I come from the boreal forest, land of the Atiku (caribou), a sacred animal for the Innuat. My people used to travel the land following the herds of Atiku.
Growing up in Schefferville, Quebec, I would regularly see herds of caribou. Now, once a year, while we are on our traditional territory at the Mushuau-nipi, we wonder whether the caribou-master papakasis will do us the honour of allowing us to see one or two caribou. We have gone from an abundance to an uncertainty as to whether this herd will go extinct.
The herd from George River has a migration spanning from northern Labrador through large parts of Quebec. This herd gives us a particularly jarring look into the caribou population levels over time.
In the 1990s, it had a strong and vibrant population of approximately 800,000. That number now stands at 7,200, a population decline of about 90%.
Along with my Innu-aimun language, which is almost gone, I face the possible loss of two fundamental aspects of my culture. I live with two heartaches. Not only that, but caribou also serve a key role in maintaining balance within the Arctic ecosystem. Unfortunately, it is now an endangered species; its lands have been destroyed, flooded and polluted, all for the benefit of a few multinational corporations while the rest of us keep getting poorer.
This is largely due to the destruction of the boreal forests, caused by urban expansion and climate change, which serve as the caribou’s habitat.
These boreal forests have immeasurable impacts on our world. They remain one of the most effective ways to hold carbon emissions and prevent the effects of climate change. This is partly because they represent a large portion of the world’s remaining forests, but also because these forests can store twice the amount of carbon as other forests. We must do whatever it takes to protect our boreal forests and hopefully begin to rebuild those that we lost.
My ancestors and Indigenous peoples were and remain geniuses. They were doctors, engineers, pedagogues, architects and visionaries. You would collect what you needed from Mother Earth to satisfy the needs of your family. In exchange, you had a responsibility to protect Mother Earth. They understood the importance of these lessons and made sure to pass them on to younger generations. If we look to Indigenous communities across the world, we notice that those lessons didn’t disappear with my ancestors; we just haven’t been listening. It is time for Canada to listen.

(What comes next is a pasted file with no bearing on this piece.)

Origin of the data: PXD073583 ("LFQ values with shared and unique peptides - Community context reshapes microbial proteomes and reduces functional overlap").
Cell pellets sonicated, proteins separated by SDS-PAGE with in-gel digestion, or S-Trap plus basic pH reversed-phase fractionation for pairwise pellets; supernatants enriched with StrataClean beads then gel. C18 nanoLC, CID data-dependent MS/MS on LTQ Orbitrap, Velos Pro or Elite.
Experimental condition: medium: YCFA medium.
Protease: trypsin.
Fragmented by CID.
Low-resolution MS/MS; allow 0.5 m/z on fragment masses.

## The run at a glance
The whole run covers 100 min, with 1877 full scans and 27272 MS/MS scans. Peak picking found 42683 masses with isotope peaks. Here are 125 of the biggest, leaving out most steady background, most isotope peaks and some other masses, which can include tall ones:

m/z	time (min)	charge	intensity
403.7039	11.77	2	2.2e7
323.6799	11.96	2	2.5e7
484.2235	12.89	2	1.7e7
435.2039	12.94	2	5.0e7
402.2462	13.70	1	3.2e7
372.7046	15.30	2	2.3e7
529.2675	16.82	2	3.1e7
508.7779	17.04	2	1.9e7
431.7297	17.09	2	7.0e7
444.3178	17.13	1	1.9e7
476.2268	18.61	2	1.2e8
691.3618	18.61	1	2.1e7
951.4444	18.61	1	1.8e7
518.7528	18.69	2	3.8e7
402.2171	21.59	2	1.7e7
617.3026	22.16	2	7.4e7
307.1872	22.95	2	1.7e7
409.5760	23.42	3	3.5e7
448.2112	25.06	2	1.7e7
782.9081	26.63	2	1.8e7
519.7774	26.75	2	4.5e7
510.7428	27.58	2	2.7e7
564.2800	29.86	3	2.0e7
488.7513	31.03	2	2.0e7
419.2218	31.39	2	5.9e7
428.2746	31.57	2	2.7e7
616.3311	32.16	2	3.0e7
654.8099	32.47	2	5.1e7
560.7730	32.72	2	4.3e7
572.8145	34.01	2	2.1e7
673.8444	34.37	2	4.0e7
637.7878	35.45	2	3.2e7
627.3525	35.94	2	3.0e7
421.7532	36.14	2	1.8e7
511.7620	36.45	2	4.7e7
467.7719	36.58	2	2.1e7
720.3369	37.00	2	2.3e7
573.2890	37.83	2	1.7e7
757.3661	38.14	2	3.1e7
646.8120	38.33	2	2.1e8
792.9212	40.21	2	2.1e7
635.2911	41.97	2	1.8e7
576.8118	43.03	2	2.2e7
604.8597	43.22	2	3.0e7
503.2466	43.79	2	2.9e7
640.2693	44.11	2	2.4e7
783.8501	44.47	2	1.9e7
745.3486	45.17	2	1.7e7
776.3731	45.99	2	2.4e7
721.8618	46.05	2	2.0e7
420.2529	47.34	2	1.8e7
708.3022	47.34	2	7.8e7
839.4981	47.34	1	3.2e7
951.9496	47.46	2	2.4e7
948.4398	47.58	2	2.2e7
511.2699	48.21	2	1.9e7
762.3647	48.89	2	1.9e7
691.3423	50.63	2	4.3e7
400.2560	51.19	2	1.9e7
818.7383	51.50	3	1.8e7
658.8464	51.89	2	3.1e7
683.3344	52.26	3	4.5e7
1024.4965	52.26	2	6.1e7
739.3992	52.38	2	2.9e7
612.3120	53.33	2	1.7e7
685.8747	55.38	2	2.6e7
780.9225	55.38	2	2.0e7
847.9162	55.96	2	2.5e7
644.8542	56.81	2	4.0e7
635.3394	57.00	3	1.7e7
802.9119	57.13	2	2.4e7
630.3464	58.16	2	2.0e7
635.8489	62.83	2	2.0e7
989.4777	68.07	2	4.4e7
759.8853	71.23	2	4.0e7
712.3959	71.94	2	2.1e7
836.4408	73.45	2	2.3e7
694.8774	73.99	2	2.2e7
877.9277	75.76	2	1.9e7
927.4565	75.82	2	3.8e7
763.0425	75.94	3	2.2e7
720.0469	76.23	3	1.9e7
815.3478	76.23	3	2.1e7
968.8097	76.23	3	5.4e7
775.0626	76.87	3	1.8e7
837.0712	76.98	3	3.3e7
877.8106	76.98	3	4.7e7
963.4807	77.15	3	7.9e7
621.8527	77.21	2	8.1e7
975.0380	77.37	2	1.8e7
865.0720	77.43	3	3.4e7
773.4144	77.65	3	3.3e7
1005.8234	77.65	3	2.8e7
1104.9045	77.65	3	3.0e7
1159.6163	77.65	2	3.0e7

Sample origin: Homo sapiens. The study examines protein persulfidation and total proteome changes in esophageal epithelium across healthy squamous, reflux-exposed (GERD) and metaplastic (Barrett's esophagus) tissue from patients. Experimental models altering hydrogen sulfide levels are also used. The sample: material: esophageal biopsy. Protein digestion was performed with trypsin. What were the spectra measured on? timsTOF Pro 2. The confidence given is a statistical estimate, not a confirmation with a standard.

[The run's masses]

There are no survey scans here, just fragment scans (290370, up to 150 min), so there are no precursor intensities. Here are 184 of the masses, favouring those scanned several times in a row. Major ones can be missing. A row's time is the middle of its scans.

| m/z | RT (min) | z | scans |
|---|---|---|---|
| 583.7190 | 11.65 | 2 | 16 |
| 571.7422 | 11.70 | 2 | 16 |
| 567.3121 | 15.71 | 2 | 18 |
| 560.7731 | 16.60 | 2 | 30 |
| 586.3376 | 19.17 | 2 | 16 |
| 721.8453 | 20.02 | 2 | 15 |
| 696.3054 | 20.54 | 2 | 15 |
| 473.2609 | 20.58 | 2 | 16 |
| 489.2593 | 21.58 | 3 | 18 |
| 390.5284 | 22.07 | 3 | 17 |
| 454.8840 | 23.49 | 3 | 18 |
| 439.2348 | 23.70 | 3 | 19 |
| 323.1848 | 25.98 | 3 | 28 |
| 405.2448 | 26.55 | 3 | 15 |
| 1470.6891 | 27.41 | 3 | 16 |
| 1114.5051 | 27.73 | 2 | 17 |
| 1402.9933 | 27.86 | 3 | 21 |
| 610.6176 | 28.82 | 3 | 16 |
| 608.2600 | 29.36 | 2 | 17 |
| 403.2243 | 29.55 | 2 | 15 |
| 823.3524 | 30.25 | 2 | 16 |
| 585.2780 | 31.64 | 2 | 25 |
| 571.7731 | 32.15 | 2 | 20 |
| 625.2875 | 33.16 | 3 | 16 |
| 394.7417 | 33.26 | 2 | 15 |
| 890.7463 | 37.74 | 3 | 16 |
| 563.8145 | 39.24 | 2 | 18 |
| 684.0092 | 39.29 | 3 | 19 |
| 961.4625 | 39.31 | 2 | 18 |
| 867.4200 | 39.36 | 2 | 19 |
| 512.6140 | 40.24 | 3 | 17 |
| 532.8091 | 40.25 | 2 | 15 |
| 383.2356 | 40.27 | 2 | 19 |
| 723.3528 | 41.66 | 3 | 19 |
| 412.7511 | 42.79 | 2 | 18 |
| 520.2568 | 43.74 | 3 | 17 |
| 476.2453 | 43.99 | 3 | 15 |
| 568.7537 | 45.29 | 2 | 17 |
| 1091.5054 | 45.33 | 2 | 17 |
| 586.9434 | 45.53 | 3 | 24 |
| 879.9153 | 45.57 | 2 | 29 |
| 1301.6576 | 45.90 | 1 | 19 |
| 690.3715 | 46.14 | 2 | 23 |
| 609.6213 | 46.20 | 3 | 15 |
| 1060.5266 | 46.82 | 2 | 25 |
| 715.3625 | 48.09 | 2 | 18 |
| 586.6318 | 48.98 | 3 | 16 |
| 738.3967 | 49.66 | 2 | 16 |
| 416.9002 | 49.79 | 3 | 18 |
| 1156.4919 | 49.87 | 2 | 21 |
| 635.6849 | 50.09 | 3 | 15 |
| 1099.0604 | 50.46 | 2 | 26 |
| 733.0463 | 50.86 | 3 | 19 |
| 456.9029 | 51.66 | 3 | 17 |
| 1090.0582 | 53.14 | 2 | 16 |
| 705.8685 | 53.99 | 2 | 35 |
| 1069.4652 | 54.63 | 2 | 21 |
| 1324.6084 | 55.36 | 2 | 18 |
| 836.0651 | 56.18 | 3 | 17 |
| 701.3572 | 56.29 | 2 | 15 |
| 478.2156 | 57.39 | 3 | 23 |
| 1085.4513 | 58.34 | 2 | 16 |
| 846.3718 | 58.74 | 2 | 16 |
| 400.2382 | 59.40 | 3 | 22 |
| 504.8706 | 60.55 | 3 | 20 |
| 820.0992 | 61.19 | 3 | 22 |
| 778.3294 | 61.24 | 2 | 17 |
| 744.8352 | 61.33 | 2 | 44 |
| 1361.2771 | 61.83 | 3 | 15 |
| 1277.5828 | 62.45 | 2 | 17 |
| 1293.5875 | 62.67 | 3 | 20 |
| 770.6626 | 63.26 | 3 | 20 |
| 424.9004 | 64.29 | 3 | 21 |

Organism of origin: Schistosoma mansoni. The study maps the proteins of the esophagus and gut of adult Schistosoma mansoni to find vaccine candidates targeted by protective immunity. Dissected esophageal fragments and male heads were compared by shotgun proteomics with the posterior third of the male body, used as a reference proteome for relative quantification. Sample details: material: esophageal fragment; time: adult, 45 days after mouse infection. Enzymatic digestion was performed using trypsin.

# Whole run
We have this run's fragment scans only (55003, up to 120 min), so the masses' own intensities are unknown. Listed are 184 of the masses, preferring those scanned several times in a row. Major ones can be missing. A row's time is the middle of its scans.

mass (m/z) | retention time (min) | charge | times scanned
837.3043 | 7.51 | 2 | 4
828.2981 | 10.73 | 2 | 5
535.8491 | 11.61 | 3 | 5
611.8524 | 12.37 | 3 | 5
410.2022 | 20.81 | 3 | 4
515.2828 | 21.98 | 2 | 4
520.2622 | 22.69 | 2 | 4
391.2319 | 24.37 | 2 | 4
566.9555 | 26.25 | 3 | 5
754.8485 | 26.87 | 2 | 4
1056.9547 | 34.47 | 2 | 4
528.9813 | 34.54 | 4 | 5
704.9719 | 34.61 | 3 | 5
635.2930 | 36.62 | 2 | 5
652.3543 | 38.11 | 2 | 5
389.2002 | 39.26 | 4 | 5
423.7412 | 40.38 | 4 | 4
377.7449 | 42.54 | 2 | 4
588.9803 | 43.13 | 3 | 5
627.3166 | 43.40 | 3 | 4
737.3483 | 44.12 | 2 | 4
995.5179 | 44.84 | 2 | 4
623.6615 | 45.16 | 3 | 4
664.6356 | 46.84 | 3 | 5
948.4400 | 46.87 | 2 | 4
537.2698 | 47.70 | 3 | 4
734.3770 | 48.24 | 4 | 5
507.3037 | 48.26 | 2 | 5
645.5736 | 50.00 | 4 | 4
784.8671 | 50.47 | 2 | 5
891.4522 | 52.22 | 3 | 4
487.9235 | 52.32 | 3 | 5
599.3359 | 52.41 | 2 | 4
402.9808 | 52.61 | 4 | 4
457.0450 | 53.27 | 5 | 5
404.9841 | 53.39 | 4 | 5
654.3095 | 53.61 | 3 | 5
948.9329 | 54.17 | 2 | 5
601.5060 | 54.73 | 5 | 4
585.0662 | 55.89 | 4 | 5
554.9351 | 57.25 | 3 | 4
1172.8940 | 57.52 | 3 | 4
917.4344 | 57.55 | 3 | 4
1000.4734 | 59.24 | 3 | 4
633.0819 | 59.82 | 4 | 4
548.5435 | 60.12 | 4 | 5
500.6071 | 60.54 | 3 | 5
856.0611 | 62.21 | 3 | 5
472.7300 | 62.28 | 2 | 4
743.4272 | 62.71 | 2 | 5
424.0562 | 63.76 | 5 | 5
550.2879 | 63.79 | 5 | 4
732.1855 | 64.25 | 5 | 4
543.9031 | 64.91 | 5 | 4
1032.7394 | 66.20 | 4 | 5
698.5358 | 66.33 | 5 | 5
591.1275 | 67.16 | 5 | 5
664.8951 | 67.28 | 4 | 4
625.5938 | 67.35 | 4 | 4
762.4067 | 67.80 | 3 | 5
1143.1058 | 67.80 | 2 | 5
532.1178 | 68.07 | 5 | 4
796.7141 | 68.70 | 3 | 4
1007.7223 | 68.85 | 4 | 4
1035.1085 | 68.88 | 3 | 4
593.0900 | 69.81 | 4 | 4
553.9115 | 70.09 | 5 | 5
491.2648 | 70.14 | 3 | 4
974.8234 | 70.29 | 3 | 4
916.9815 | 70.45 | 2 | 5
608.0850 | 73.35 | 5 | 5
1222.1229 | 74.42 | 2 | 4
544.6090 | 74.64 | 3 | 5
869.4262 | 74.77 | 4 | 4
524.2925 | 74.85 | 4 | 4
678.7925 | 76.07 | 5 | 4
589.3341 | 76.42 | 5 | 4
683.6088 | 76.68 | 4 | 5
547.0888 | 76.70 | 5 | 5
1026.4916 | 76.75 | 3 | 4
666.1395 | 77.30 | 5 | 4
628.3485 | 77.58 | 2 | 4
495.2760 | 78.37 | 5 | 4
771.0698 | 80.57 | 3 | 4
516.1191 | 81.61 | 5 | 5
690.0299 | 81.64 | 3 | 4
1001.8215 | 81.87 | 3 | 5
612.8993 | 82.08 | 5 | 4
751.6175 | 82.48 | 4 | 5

Canada hosted the COP15 United Nations Conference on Biodiversity in December 2022. As host nation, Canada has a responsibility to be a worldwide model in protecting our biodiversity. Even though Canada has a lot of work to do, there is a clear path to properly lead this world to a greener future. If we want a chance at saving our planet, Canada needs to follow the lead of Indigenous communities around the world fighting for Mother Earth and to adopt a similar mindset about the land. South of the border, the United States government is starting to integrate Indigenous knowledge into its decision-making processes through a new council designed to advise federal agencies on environmental protection. This could be a model for Canada to follow.
Currently, 80% of worldwide biodiversity is found in places inhabited by Indigenous people, thanks to the stewardship of Indigenous communities. In Canada, the federal government is beginning to see the value of Indigenous-led conservation by funding Indigenous Protected and Conserved Area agreements and Indigenous guardians programs. According to the Indigenous Leadership Initiative, 90% of protected areas across the country established in the past 20 years are the result of collaboration with Indigenous communities. These agreements have been shown to work, resulting in healthier and more vibrant wildlife across the lands.
We all have a responsibility and a duty to protect our Mother Earth and all she offers us. The land, the animals, the fish, the plants, the water: it is our identity, our culture, our knowledge, our traditions. To not act now is to die with it.
Senator Michèle Audette comes from the Innu community of Uashat mak Mani-Utenam in Quebec. She represents the De Salaberry division of Quebec in the Senate.
A version of this article appeared in the December 12, 2022 edition of The Hill Times.